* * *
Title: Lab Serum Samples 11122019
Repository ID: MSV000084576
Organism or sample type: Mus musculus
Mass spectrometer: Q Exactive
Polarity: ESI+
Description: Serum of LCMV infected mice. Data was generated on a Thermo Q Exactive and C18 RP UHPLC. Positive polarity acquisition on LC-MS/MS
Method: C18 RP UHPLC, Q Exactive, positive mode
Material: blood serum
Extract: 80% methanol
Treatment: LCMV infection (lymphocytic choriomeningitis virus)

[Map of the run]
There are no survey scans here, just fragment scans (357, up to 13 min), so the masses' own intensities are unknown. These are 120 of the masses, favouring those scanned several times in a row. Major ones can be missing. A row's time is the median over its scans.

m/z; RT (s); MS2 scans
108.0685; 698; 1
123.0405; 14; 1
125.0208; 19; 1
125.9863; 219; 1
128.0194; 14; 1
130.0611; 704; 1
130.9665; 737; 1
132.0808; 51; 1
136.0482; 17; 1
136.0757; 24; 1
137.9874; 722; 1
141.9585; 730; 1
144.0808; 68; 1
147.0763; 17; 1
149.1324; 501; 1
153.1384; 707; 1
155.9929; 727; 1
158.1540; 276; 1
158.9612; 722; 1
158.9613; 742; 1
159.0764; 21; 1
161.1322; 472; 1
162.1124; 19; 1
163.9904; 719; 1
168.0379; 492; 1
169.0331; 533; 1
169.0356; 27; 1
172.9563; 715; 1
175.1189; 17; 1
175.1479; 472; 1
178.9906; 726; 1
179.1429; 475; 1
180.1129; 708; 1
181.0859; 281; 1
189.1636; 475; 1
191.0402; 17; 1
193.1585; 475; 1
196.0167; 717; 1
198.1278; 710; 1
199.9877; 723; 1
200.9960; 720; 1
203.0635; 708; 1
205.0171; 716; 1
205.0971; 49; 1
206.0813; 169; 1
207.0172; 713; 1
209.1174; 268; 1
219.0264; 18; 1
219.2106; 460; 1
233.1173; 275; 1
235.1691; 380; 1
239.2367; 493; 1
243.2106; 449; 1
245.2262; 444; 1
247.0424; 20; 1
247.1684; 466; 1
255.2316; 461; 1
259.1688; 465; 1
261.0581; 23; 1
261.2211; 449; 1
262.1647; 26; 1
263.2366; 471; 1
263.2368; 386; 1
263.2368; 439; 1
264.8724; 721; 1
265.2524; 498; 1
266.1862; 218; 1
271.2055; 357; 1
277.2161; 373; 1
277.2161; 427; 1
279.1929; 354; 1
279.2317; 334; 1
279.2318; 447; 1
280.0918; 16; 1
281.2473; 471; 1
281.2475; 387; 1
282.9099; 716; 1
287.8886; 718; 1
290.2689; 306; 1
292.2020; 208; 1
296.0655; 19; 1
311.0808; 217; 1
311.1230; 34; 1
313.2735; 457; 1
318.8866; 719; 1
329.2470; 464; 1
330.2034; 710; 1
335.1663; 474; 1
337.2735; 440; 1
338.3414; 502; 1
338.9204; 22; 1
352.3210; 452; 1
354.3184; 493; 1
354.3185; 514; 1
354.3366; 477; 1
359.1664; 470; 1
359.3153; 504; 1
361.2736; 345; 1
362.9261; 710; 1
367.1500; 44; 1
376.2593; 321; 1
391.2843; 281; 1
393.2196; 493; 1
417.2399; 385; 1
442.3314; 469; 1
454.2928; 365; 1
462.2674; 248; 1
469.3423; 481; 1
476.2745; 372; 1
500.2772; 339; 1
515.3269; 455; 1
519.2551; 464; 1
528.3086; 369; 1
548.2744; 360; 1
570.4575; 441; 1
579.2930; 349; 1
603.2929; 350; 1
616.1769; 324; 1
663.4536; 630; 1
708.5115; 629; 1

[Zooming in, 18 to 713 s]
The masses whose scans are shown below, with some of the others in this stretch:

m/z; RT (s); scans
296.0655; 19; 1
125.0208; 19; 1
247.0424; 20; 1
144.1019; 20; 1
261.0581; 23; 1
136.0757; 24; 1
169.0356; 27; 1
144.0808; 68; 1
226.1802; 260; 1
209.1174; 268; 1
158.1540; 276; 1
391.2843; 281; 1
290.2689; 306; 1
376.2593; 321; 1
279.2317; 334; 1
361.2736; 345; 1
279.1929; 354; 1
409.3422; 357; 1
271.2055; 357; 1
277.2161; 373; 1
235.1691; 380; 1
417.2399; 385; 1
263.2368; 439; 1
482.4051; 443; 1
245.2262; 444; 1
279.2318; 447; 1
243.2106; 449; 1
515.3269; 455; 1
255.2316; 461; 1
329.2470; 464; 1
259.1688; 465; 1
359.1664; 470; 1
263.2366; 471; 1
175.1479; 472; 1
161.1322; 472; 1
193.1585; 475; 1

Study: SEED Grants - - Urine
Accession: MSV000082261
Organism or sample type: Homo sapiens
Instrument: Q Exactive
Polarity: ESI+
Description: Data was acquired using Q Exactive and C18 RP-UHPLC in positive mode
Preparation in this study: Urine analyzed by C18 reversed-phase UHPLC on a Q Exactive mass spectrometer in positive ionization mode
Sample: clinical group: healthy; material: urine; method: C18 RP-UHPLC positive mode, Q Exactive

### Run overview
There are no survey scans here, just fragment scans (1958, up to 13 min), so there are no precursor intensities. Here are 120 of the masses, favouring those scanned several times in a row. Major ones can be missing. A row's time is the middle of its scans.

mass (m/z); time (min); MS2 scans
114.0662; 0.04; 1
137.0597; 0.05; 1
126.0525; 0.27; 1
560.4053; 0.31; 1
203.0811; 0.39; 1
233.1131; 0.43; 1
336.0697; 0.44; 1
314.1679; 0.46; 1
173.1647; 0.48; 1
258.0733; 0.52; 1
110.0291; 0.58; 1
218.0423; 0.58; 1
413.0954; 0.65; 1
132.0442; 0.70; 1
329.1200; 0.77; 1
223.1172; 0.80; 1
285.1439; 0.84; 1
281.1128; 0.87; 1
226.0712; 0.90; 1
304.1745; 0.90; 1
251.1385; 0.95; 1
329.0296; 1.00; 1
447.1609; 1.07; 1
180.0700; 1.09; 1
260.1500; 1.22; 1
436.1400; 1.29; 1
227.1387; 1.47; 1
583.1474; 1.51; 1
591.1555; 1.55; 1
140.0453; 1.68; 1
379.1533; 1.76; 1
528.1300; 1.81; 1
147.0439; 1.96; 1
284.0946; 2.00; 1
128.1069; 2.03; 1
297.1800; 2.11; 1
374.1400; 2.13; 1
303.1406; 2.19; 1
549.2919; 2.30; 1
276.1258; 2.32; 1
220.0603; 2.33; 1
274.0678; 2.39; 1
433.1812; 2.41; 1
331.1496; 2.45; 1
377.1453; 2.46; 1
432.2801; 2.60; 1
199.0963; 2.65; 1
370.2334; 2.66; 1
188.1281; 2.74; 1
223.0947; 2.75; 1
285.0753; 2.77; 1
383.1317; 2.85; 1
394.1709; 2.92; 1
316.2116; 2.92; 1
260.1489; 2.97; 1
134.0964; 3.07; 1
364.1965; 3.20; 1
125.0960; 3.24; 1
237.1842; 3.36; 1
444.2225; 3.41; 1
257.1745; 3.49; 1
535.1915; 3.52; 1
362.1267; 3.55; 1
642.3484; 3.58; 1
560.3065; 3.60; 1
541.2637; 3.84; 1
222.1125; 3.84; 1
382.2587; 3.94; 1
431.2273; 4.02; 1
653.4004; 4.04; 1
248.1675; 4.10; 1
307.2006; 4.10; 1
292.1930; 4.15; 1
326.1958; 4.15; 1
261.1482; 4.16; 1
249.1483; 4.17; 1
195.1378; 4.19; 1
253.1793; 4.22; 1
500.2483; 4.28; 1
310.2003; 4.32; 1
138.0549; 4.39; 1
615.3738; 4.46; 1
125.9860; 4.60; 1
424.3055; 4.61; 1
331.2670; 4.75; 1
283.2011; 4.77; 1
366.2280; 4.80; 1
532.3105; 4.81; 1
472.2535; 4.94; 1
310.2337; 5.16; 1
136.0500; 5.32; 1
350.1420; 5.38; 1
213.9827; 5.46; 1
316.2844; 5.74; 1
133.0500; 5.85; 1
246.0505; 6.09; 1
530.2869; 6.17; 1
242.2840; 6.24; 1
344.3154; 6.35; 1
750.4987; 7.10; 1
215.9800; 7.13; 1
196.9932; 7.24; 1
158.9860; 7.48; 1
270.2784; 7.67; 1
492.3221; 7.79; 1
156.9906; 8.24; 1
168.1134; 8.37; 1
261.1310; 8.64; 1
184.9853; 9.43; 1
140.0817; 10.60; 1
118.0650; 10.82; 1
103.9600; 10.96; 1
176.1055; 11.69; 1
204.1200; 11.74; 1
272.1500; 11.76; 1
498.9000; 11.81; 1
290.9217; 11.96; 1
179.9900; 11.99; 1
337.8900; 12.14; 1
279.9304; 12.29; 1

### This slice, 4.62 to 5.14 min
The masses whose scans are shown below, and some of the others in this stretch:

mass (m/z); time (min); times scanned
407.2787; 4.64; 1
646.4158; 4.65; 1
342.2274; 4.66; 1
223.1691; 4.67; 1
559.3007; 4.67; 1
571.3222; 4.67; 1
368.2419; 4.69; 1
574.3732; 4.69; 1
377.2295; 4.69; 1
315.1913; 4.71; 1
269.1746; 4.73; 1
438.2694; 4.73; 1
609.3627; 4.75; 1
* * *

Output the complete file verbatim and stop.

Title: Lab Serum Samples 11122019
Repository ID: MSV000084576
Organism or sample type: Mus musculus
Mass spectrometer: Q Exactive
Polarity: ESI+
Description: Serum of LCMV infected mice. Data was generated on a Thermo Q Exactive and C18 RP UHPLC. Positive polarity acquisition on LC-MS/MS
Method: C18 RP UHPLC, Q Exactive, positive mode
Material: blood serum
Extract: 80% methanol
Treatment: LCMV infection (lymphocytic choriomeningitis virus)

[Map of the run]
There are no survey scans here, just fragment scans (357, up to 13 min), so the masses' own intensities are unknown. These are 120 of the masses, favouring those scanned several times in a row. Major ones can be missing. A row's time is the median over its scans.

m/z; RT (s); MS2 scans
108.0685; 698; 1
123.0405; 14; 1
125.0208; 19; 1
125.9863; 219; 1
128.0194; 14; 1
130.0611; 704; 1
130.9665; 737; 1
132.0808; 51; 1
136.0482; 17; 1
136.0757; 24; 1
137.9874; 722; 1
141.9585; 730; 1
144.0808; 68; 1
147.0763; 17; 1
149.1324; 501; 1
153.1384; 707; 1
155.9929; 727; 1
158.1540; 276; 1
158.9612; 722; 1
158.9613; 742; 1
159.0764; 21; 1
161.1322; 472; 1
162.1124; 19; 1
163.9904; 719; 1
168.0379; 492; 1
169.0331; 533; 1
169.0356; 27; 1
172.9563; 715; 1
175.1189; 17; 1
175.1479; 472; 1
178.9906; 726; 1
179.1429; 475; 1
180.1129; 708; 1
181.0859; 281; 1
189.1636; 475; 1
191.0402; 17; 1
193.1585; 475; 1
196.0167; 717; 1
198.1278; 710; 1
199.9877; 723; 1
200.9960; 720; 1
203.0635; 708; 1
205.0171; 716; 1
205.0971; 49; 1
206.0813; 169; 1
207.0172; 713; 1
209.1174; 268; 1
219.0264; 18; 1
219.2106; 460; 1
233.1173; 275; 1
235.1691; 380; 1
239.2367; 493; 1
243.2106; 449; 1
245.2262; 444; 1
247.0424; 20; 1
247.1684; 466; 1
255.2316; 461; 1
259.1688; 465; 1
261.0581; 23; 1
261.2211; 449; 1
262.1647; 26; 1
263.2366; 471; 1
263.2368; 386; 1
263.2368; 439; 1
264.8724; 721; 1
265.2524; 498; 1
266.1862; 218; 1
271.2055; 357; 1
277.2161; 373; 1
277.2161; 427; 1
279.1929; 354; 1
279.2317; 334; 1
279.2318; 447; 1
280.0918; 16; 1
281.2473; 471; 1
281.2475; 387; 1
282.9099; 716; 1
287.8886; 718; 1
290.2689; 306; 1
292.2020; 208; 1
296.0655; 19; 1
311.0808; 217; 1
311.1230; 34; 1
313.2735; 457; 1
318.8866; 719; 1
329.2470; 464; 1
330.2034; 710; 1
335.1663; 474; 1
337.2735; 440; 1
338.3414; 502; 1
338.9204; 22; 1
352.3210; 452; 1
354.3184; 493; 1
354.3185; 514; 1
354.3366; 477; 1
359.1664; 470; 1
359.3153; 504; 1
361.2736; 345; 1
362.9261; 710; 1
367.1500; 44; 1
376.2593; 321; 1
391.2843; 281; 1
393.2196; 493; 1
417.2399; 385; 1
442.3314; 469; 1
454.2928; 365; 1
462.2674; 248; 1
469.3423; 481; 1
476.2745; 372; 1
500.2772; 339; 1
515.3269; 455; 1
519.2551; 464; 1
528.3086; 369; 1
548.2744; 360; 1
570.4575; 441; 1
579.2930; 349; 1
603.2929; 350; 1
616.1769; 324; 1
663.4536; 630; 1
708.5115; 629; 1

[Zooming in, 18 to 713 s]
The masses whose scans are shown below, with some of the others in this stretch:

m/z; RT (s); scans
296.0655; 19; 1
125.0208; 19; 1
247.0424; 20; 1
144.1019; 20; 1
261.0581; 23; 1
136.0757; 24; 1
169.0356; 27; 1
144.0808; 68; 1
226.1802; 260; 1
209.1174; 268; 1
158.1540; 276; 1
391.2843; 281; 1
290.2689; 306; 1
376.2593; 321; 1
279.2317; 334; 1
361.2736; 345; 1
279.1929; 354; 1
409.3422; 357; 1
271.2055; 357; 1
277.2161; 373; 1
235.1691; 380; 1
417.2399; 385; 1
263.2368; 439; 1
482.4051; 443; 1
245.2262; 444; 1
279.2318; 447; 1
243.2106; 449; 1
515.3269; 455; 1
255.2316; 461; 1
329.2470; 464; 1
259.1688; 465; 1
359.1664; 470; 1
263.2366; 471; 1
175.1479; 472; 1
161.1322; 472; 1
193.1585; 475; 1

Study: SEED Grants - - Urine
Accession: MSV000082261
Organism or sample type: Homo sapiens
Instrument: Q Exactive
Polarity: ESI+
Description: Data was acquired using Q Exactive and C18 RP-UHPLC in positive mode
Preparation in this study: Urine analyzed by C18 reversed-phase UHPLC on a Q Exactive mass spectrometer in positive ionization mode
Sample: clinical group: healthy; material: urine; method: C18 RP-UHPLC positive mode, Q Exactive

### Run overview
There are no survey scans here, just fragment scans (1958, up to 13 min), so there are no precursor intensities. Here are 120 of the masses, favouring those scanned several times in a row. Major ones can be missing. A row's time is the middle of its scans.

mass (m/z); time (min); MS2 scans
114.0662; 0.04; 1
137.0597; 0.05; 1
126.0525; 0.27; 1
560.4053; 0.31; 1
203.0811; 0.39; 1
233.1131; 0.43; 1
336.0697; 0.44; 1
314.1679; 0.46; 1
173.1647; 0.48; 1
258.0733; 0.52; 1
110.0291; 0.58; 1
218.0423; 0.58; 1
413.0954; 0.65; 1
132.0442; 0.70; 1
329.1200; 0.77; 1
223.1172; 0.80; 1
285.1439; 0.84; 1
281.1128; 0.87; 1
226.0712; 0.90; 1
304.1745; 0.90; 1
251.1385; 0.95; 1
329.0296; 1.00; 1
447.1609; 1.07; 1
180.0700; 1.09; 1
260.1500; 1.22; 1
436.1400; 1.29; 1
227.1387; 1.47; 1
583.1474; 1.51; 1
591.1555; 1.55; 1
140.0453; 1.68; 1
379.1533; 1.76; 1
528.1300; 1.81; 1
147.0439; 1.96; 1
284.0946; 2.00; 1
128.1069; 2.03; 1
297.1800; 2.11; 1
374.1400; 2.13; 1
303.1406; 2.19; 1
549.2919; 2.30; 1
276.1258; 2.32; 1
220.0603; 2.33; 1
274.0678; 2.39; 1
433.1812; 2.41; 1
331.1496; 2.45; 1
377.1453; 2.46; 1
432.2801; 2.60; 1
199.0963; 2.65; 1
370.2334; 2.66; 1
188.1281; 2.74; 1
223.0947; 2.75; 1
285.0753; 2.77; 1
383.1317; 2.85; 1
394.1709; 2.92; 1
316.2116; 2.92; 1
260.1489; 2.97; 1
134.0964; 3.07; 1
364.1965; 3.20; 1
125.0960; 3.24; 1
237.1842; 3.36; 1
444.2225; 3.41; 1
257.1745; 3.49; 1
535.1915; 3.52; 1
362.1267; 3.55; 1
642.3484; 3.58; 1
560.3065; 3.60; 1
541.2637; 3.84; 1
222.1125; 3.84; 1
382.2587; 3.94; 1
431.2273; 4.02; 1
653.4004; 4.04; 1
248.1675; 4.10; 1
307.2006; 4.10; 1
292.1930; 4.15; 1
326.1958; 4.15; 1
261.1482; 4.16; 1
249.1483; 4.17; 1
195.1378; 4.19; 1
253.1793; 4.22; 1
500.2483; 4.28; 1
310.2003; 4.32; 1
138.0549; 4.39; 1
615.3738; 4.46; 1
125.9860; 4.60; 1
424.3055; 4.61; 1
331.2670; 4.75; 1
283.2011; 4.77; 1
366.2280; 4.80; 1
532.3105; 4.81; 1
472.2535; 4.94; 1
310.2337; 5.16; 1
136.0500; 5.32; 1
350.1420; 5.38; 1
213.9827; 5.46; 1
316.2844; 5.74; 1
133.0500; 5.85; 1
246.0505; 6.09; 1
530.2869; 6.17; 1
242.2840; 6.24; 1
344.3154; 6.35; 1
750.4987; 7.10; 1
215.9800; 7.13; 1
196.9932; 7.24; 1
158.9860; 7.48; 1
270.2784; 7.67; 1
492.3221; 7.79; 1
156.9906; 8.24; 1
168.1134; 8.37; 1
261.1310; 8.64; 1
184.9853; 9.43; 1
140.0817; 10.60; 1
118.0650; 10.82; 1
103.9600; 10.96; 1
176.1055; 11.69; 1
204.1200; 11.74; 1
272.1500; 11.76; 1
498.9000; 11.81; 1
290.9217; 11.96; 1
179.9900; 11.99; 1
337.8900; 12.14; 1
279.9304; 12.29; 1

### This slice, 4.62 to 5.14 min
The masses whose scans are shown below, and some of the others in this stretch:

mass (m/z); time (min); times scanned
407.2787; 4.64; 1
646.4158; 4.65; 1
342.2274; 4.66; 1
223.1691; 4.67; 1
559.3007; 4.67; 1
571.3222; 4.67; 1
368.2419; 4.69; 1
574.3732; 4.69; 1
377.2295; 4.69; 1
315.1913; 4.71; 1
269.1746; 4.73; 1
438.2694; 4.73; 1
609.3627; 4.75; 1